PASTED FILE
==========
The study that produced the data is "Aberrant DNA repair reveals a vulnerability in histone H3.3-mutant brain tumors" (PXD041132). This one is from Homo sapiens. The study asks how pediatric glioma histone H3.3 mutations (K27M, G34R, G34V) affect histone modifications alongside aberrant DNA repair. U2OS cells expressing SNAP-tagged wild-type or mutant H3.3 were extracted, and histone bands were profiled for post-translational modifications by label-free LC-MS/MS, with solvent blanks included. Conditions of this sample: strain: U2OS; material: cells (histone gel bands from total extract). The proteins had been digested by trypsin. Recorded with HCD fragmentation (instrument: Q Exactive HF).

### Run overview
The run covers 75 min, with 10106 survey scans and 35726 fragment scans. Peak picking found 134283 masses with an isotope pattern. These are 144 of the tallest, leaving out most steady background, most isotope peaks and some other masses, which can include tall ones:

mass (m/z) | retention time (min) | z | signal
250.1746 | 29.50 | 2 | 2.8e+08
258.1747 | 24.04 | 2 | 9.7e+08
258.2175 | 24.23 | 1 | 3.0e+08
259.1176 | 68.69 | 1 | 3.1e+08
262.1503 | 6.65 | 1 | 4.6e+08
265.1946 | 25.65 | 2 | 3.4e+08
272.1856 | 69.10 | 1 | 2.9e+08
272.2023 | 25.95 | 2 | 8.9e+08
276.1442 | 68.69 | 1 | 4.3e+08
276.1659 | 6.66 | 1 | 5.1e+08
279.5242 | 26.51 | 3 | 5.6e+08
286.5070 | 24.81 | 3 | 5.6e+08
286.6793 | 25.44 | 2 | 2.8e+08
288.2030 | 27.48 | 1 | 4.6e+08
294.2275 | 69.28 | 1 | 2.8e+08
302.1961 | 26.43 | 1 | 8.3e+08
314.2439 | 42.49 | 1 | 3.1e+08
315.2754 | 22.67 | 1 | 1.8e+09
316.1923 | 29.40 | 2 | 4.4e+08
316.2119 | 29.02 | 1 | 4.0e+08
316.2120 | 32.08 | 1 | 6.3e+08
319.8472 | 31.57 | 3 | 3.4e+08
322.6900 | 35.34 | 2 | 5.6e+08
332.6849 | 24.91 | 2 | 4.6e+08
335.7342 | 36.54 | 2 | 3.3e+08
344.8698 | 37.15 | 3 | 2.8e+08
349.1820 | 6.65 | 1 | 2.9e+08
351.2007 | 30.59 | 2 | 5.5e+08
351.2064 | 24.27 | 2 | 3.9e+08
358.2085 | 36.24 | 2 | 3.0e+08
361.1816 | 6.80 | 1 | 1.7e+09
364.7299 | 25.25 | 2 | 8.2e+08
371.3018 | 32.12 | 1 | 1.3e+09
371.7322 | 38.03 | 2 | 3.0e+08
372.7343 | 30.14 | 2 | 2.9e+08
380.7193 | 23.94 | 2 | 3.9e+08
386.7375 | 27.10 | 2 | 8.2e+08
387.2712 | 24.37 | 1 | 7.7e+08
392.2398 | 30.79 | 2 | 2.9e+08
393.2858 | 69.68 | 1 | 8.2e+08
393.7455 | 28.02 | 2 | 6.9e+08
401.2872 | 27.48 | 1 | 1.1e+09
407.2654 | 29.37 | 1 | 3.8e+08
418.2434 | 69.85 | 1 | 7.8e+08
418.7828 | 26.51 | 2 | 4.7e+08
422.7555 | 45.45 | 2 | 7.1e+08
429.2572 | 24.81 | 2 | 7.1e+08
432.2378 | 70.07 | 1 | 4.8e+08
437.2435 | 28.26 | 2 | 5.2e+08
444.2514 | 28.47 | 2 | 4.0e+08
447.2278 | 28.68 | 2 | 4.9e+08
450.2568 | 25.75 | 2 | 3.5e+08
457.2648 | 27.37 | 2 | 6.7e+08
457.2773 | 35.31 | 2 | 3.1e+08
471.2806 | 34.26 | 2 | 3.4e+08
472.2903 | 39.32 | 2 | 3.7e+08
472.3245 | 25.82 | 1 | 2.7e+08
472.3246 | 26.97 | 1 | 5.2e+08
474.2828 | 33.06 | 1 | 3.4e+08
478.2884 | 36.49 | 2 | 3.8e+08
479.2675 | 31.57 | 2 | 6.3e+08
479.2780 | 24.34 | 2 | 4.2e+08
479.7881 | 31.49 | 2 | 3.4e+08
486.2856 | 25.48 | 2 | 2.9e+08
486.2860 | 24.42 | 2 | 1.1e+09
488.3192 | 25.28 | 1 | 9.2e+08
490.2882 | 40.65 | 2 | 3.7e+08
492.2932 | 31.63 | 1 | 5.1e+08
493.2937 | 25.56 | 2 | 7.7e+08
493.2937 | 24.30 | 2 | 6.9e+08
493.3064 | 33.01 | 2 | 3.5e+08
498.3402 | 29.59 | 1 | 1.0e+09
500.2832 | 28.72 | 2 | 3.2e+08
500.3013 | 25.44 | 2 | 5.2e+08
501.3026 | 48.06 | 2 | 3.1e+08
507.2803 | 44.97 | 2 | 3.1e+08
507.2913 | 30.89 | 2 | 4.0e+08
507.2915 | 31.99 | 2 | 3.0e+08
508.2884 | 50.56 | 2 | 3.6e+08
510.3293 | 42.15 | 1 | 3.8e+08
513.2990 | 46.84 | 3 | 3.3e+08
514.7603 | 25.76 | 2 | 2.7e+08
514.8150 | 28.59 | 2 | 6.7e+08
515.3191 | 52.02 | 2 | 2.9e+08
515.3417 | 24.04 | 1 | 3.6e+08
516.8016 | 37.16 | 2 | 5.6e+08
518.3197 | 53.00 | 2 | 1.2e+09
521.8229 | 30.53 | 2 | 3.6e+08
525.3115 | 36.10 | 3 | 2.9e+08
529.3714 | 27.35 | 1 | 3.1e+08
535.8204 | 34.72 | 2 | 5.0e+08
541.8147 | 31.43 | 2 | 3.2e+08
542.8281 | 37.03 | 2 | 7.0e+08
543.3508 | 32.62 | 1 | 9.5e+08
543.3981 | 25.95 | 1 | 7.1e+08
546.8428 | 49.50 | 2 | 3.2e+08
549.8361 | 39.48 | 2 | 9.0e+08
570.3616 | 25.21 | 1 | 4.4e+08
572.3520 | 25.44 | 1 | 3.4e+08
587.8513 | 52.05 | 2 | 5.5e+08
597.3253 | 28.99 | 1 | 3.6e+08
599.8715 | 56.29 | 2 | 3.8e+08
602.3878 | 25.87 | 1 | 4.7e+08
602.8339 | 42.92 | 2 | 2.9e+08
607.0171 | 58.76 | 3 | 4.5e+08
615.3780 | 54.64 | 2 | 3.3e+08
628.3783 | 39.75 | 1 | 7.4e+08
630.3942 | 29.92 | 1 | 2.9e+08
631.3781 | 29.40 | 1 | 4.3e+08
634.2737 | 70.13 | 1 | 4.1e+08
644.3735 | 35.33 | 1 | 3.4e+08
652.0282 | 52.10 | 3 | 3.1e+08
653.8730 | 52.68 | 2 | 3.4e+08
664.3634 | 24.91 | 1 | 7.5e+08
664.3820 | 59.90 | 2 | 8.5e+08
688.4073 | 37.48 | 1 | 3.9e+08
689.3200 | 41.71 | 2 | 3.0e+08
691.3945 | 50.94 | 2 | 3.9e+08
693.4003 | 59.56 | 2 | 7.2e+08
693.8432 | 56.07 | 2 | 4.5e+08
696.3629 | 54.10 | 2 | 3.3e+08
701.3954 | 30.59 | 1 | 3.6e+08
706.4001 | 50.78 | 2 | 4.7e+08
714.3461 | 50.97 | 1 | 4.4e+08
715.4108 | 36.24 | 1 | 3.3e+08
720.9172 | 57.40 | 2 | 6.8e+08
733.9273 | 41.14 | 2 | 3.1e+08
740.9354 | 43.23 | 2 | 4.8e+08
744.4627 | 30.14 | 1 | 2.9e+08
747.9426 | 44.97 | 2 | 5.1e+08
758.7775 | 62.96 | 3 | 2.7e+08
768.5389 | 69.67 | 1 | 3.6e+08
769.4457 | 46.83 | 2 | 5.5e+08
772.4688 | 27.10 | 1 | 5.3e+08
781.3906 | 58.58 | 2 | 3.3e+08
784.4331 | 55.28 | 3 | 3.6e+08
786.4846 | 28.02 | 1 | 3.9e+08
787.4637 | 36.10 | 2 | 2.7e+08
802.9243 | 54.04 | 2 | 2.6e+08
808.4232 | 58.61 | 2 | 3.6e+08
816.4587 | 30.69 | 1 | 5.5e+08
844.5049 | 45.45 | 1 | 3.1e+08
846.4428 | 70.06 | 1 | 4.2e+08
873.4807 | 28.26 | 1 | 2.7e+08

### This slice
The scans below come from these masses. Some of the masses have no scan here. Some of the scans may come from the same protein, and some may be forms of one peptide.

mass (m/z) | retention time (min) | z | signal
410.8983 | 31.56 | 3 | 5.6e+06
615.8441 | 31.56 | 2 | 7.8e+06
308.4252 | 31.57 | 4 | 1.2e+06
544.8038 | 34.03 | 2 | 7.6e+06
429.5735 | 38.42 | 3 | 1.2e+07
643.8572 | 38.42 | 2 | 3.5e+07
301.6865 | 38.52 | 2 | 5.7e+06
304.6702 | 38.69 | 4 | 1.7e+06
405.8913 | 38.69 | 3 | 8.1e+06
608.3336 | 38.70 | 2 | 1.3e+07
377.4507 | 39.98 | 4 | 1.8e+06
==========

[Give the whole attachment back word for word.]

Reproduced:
The study that produced the data is "Aberrant DNA repair reveals a vulnerability in histone H3.3-mutant brain tumors" (PXD041132). This one is from Homo sapiens. The study asks how pediatric glioma histone H3.3 mutations (K27M, G34R, G34V) affect histone modifications alongside aberrant DNA repair. U2OS cells expressing SNAP-tagged wild-type or mutant H3.3 were extracted, and histone bands were profiled for post-translational modifications by label-free LC-MS/MS, with solvent blanks included. Conditions of this sample: strain: U2OS; material: cells (histone gel bands from total extract). The proteins had been digested by trypsin. Recorded with HCD fragmentation (instrument: Q Exactive HF).

### Run overview
The run covers 75 min, with 10106 survey scans and 35726 fragment scans. Peak picking found 134283 masses with an isotope pattern. These are 144 of the tallest, leaving out most steady background, most isotope peaks and some other masses, which can include tall ones:

mass (m/z) | retention time (min) | z | signal
250.1746 | 29.50 | 2 | 2.8e+08
258.1747 | 24.04 | 2 | 9.7e+08
258.2175 | 24.23 | 1 | 3.0e+08
259.1176 | 68.69 | 1 | 3.1e+08
262.1503 | 6.65 | 1 | 4.6e+08
265.1946 | 25.65 | 2 | 3.4e+08
272.1856 | 69.10 | 1 | 2.9e+08
272.2023 | 25.95 | 2 | 8.9e+08
276.1442 | 68.69 | 1 | 4.3e+08
276.1659 | 6.66 | 1 | 5.1e+08
279.5242 | 26.51 | 3 | 5.6e+08
286.5070 | 24.81 | 3 | 5.6e+08
286.6793 | 25.44 | 2 | 2.8e+08
288.2030 | 27.48 | 1 | 4.6e+08
294.2275 | 69.28 | 1 | 2.8e+08
302.1961 | 26.43 | 1 | 8.3e+08
314.2439 | 42.49 | 1 | 3.1e+08
315.2754 | 22.67 | 1 | 1.8e+09
316.1923 | 29.40 | 2 | 4.4e+08
316.2119 | 29.02 | 1 | 4.0e+08
316.2120 | 32.08 | 1 | 6.3e+08
319.8472 | 31.57 | 3 | 3.4e+08
322.6900 | 35.34 | 2 | 5.6e+08
332.6849 | 24.91 | 2 | 4.6e+08
335.7342 | 36.54 | 2 | 3.3e+08
344.8698 | 37.15 | 3 | 2.8e+08
349.1820 | 6.65 | 1 | 2.9e+08
351.2007 | 30.59 | 2 | 5.5e+08
351.2064 | 24.27 | 2 | 3.9e+08
358.2085 | 36.24 | 2 | 3.0e+08
361.1816 | 6.80 | 1 | 1.7e+09
364.7299 | 25.25 | 2 | 8.2e+08
371.3018 | 32.12 | 1 | 1.3e+09
371.7322 | 38.03 | 2 | 3.0e+08
372.7343 | 30.14 | 2 | 2.9e+08
380.7193 | 23.94 | 2 | 3.9e+08
386.7375 | 27.10 | 2 | 8.2e+08
387.2712 | 24.37 | 1 | 7.7e+08
392.2398 | 30.79 | 2 | 2.9e+08
393.2858 | 69.68 | 1 | 8.2e+08
393.7455 | 28.02 | 2 | 6.9e+08
401.2872 | 27.48 | 1 | 1.1e+09
407.2654 | 29.37 | 1 | 3.8e+08
418.2434 | 69.85 | 1 | 7.8e+08
418.7828 | 26.51 | 2 | 4.7e+08
422.7555 | 45.45 | 2 | 7.1e+08
429.2572 | 24.81 | 2 | 7.1e+08
432.2378 | 70.07 | 1 | 4.8e+08
437.2435 | 28.26 | 2 | 5.2e+08
444.2514 | 28.47 | 2 | 4.0e+08
447.2278 | 28.68 | 2 | 4.9e+08
450.2568 | 25.75 | 2 | 3.5e+08
457.2648 | 27.37 | 2 | 6.7e+08
457.2773 | 35.31 | 2 | 3.1e+08
471.2806 | 34.26 | 2 | 3.4e+08
472.2903 | 39.32 | 2 | 3.7e+08
472.3245 | 25.82 | 1 | 2.7e+08
472.3246 | 26.97 | 1 | 5.2e+08
474.2828 | 33.06 | 1 | 3.4e+08
478.2884 | 36.49 | 2 | 3.8e+08
479.2675 | 31.57 | 2 | 6.3e+08
479.2780 | 24.34 | 2 | 4.2e+08
479.7881 | 31.49 | 2 | 3.4e+08
486.2856 | 25.48 | 2 | 2.9e+08
486.2860 | 24.42 | 2 | 1.1e+09
488.3192 | 25.28 | 1 | 9.2e+08
490.2882 | 40.65 | 2 | 3.7e+08
492.2932 | 31.63 | 1 | 5.1e+08
493.2937 | 25.56 | 2 | 7.7e+08
493.2937 | 24.30 | 2 | 6.9e+08
493.3064 | 33.01 | 2 | 3.5e+08
498.3402 | 29.59 | 1 | 1.0e+09
500.2832 | 28.72 | 2 | 3.2e+08
500.3013 | 25.44 | 2 | 5.2e+08
501.3026 | 48.06 | 2 | 3.1e+08
507.2803 | 44.97 | 2 | 3.1e+08
507.2913 | 30.89 | 2 | 4.0e+08
507.2915 | 31.99 | 2 | 3.0e+08
508.2884 | 50.56 | 2 | 3.6e+08
510.3293 | 42.15 | 1 | 3.8e+08
513.2990 | 46.84 | 3 | 3.3e+08
514.7603 | 25.76 | 2 | 2.7e+08
514.8150 | 28.59 | 2 | 6.7e+08
515.3191 | 52.02 | 2 | 2.9e+08
515.3417 | 24.04 | 1 | 3.6e+08
516.8016 | 37.16 | 2 | 5.6e+08
518.3197 | 53.00 | 2 | 1.2e+09
521.8229 | 30.53 | 2 | 3.6e+08
525.3115 | 36.10 | 3 | 2.9e+08
529.3714 | 27.35 | 1 | 3.1e+08
535.8204 | 34.72 | 2 | 5.0e+08
541.8147 | 31.43 | 2 | 3.2e+08
542.8281 | 37.03 | 2 | 7.0e+08
543.3508 | 32.62 | 1 | 9.5e+08
543.3981 | 25.95 | 1 | 7.1e+08
546.8428 | 49.50 | 2 | 3.2e+08
549.8361 | 39.48 | 2 | 9.0e+08
570.3616 | 25.21 | 1 | 4.4e+08
572.3520 | 25.44 | 1 | 3.4e+08
587.8513 | 52.05 | 2 | 5.5e+08
597.3253 | 28.99 | 1 | 3.6e+08
599.8715 | 56.29 | 2 | 3.8e+08
602.3878 | 25.87 | 1 | 4.7e+08
602.8339 | 42.92 | 2 | 2.9e+08
607.0171 | 58.76 | 3 | 4.5e+08
615.3780 | 54.64 | 2 | 3.3e+08
628.3783 | 39.75 | 1 | 7.4e+08
630.3942 | 29.92 | 1 | 2.9e+08
631.3781 | 29.40 | 1 | 4.3e+08
634.2737 | 70.13 | 1 | 4.1e+08
644.3735 | 35.33 | 1 | 3.4e+08
652.0282 | 52.10 | 3 | 3.1e+08
653.8730 | 52.68 | 2 | 3.4e+08
664.3634 | 24.91 | 1 | 7.5e+08
664.3820 | 59.90 | 2 | 8.5e+08
688.4073 | 37.48 | 1 | 3.9e+08
689.3200 | 41.71 | 2 | 3.0e+08
691.3945 | 50.94 | 2 | 3.9e+08
693.4003 | 59.56 | 2 | 7.2e+08
693.8432 | 56.07 | 2 | 4.5e+08
696.3629 | 54.10 | 2 | 3.3e+08
701.3954 | 30.59 | 1 | 3.6e+08
706.4001 | 50.78 | 2 | 4.7e+08
714.3461 | 50.97 | 1 | 4.4e+08
715.4108 | 36.24 | 1 | 3.3e+08
720.9172 | 57.40 | 2 | 6.8e+08
733.9273 | 41.14 | 2 | 3.1e+08
740.9354 | 43.23 | 2 | 4.8e+08
744.4627 | 30.14 | 1 | 2.9e+08
747.9426 | 44.97 | 2 | 5.1e+08
758.7775 | 62.96 | 3 | 2.7e+08
768.5389 | 69.67 | 1 | 3.6e+08
769.4457 | 46.83 | 2 | 5.5e+08
772.4688 | 27.10 | 1 | 5.3e+08
781.3906 | 58.58 | 2 | 3.3e+08
784.4331 | 55.28 | 3 | 3.6e+08
786.4846 | 28.02 | 1 | 3.9e+08
787.4637 | 36.10 | 2 | 2.7e+08
802.9243 | 54.04 | 2 | 2.6e+08
808.4232 | 58.61 | 2 | 3.6e+08
816.4587 | 30.69 | 1 | 5.5e+08
844.5049 | 45.45 | 1 | 3.1e+08
846.4428 | 70.06 | 1 | 4.2e+08
873.4807 | 28.26 | 1 | 2.7e+08

### This slice
The scans below come from these masses. Some of the masses have no scan here. Some of the scans may come from the same protein, and some may be forms of one peptide.

mass (m/z) | retention time (min) | z | signal
410.8983 | 31.56 | 3 | 5.6e+06
615.8441 | 31.56 | 2 | 7.8e+06
308.4252 | 31.57 | 4 | 1.2e+06
544.8038 | 34.03 | 2 | 7.6e+06
429.5735 | 38.42 | 3 | 1.2e+07
643.8572 | 38.42 | 2 | 3.5e+07
301.6865 | 38.52 | 2 | 5.7e+06
304.6702 | 38.69 | 4 | 1.7e+06
405.8913 | 38.69 | 3 | 8.1e+06
608.3336 | 38.70 | 2 | 1.3e+07
377.4507 | 39.98 | 4 | 1.8e+06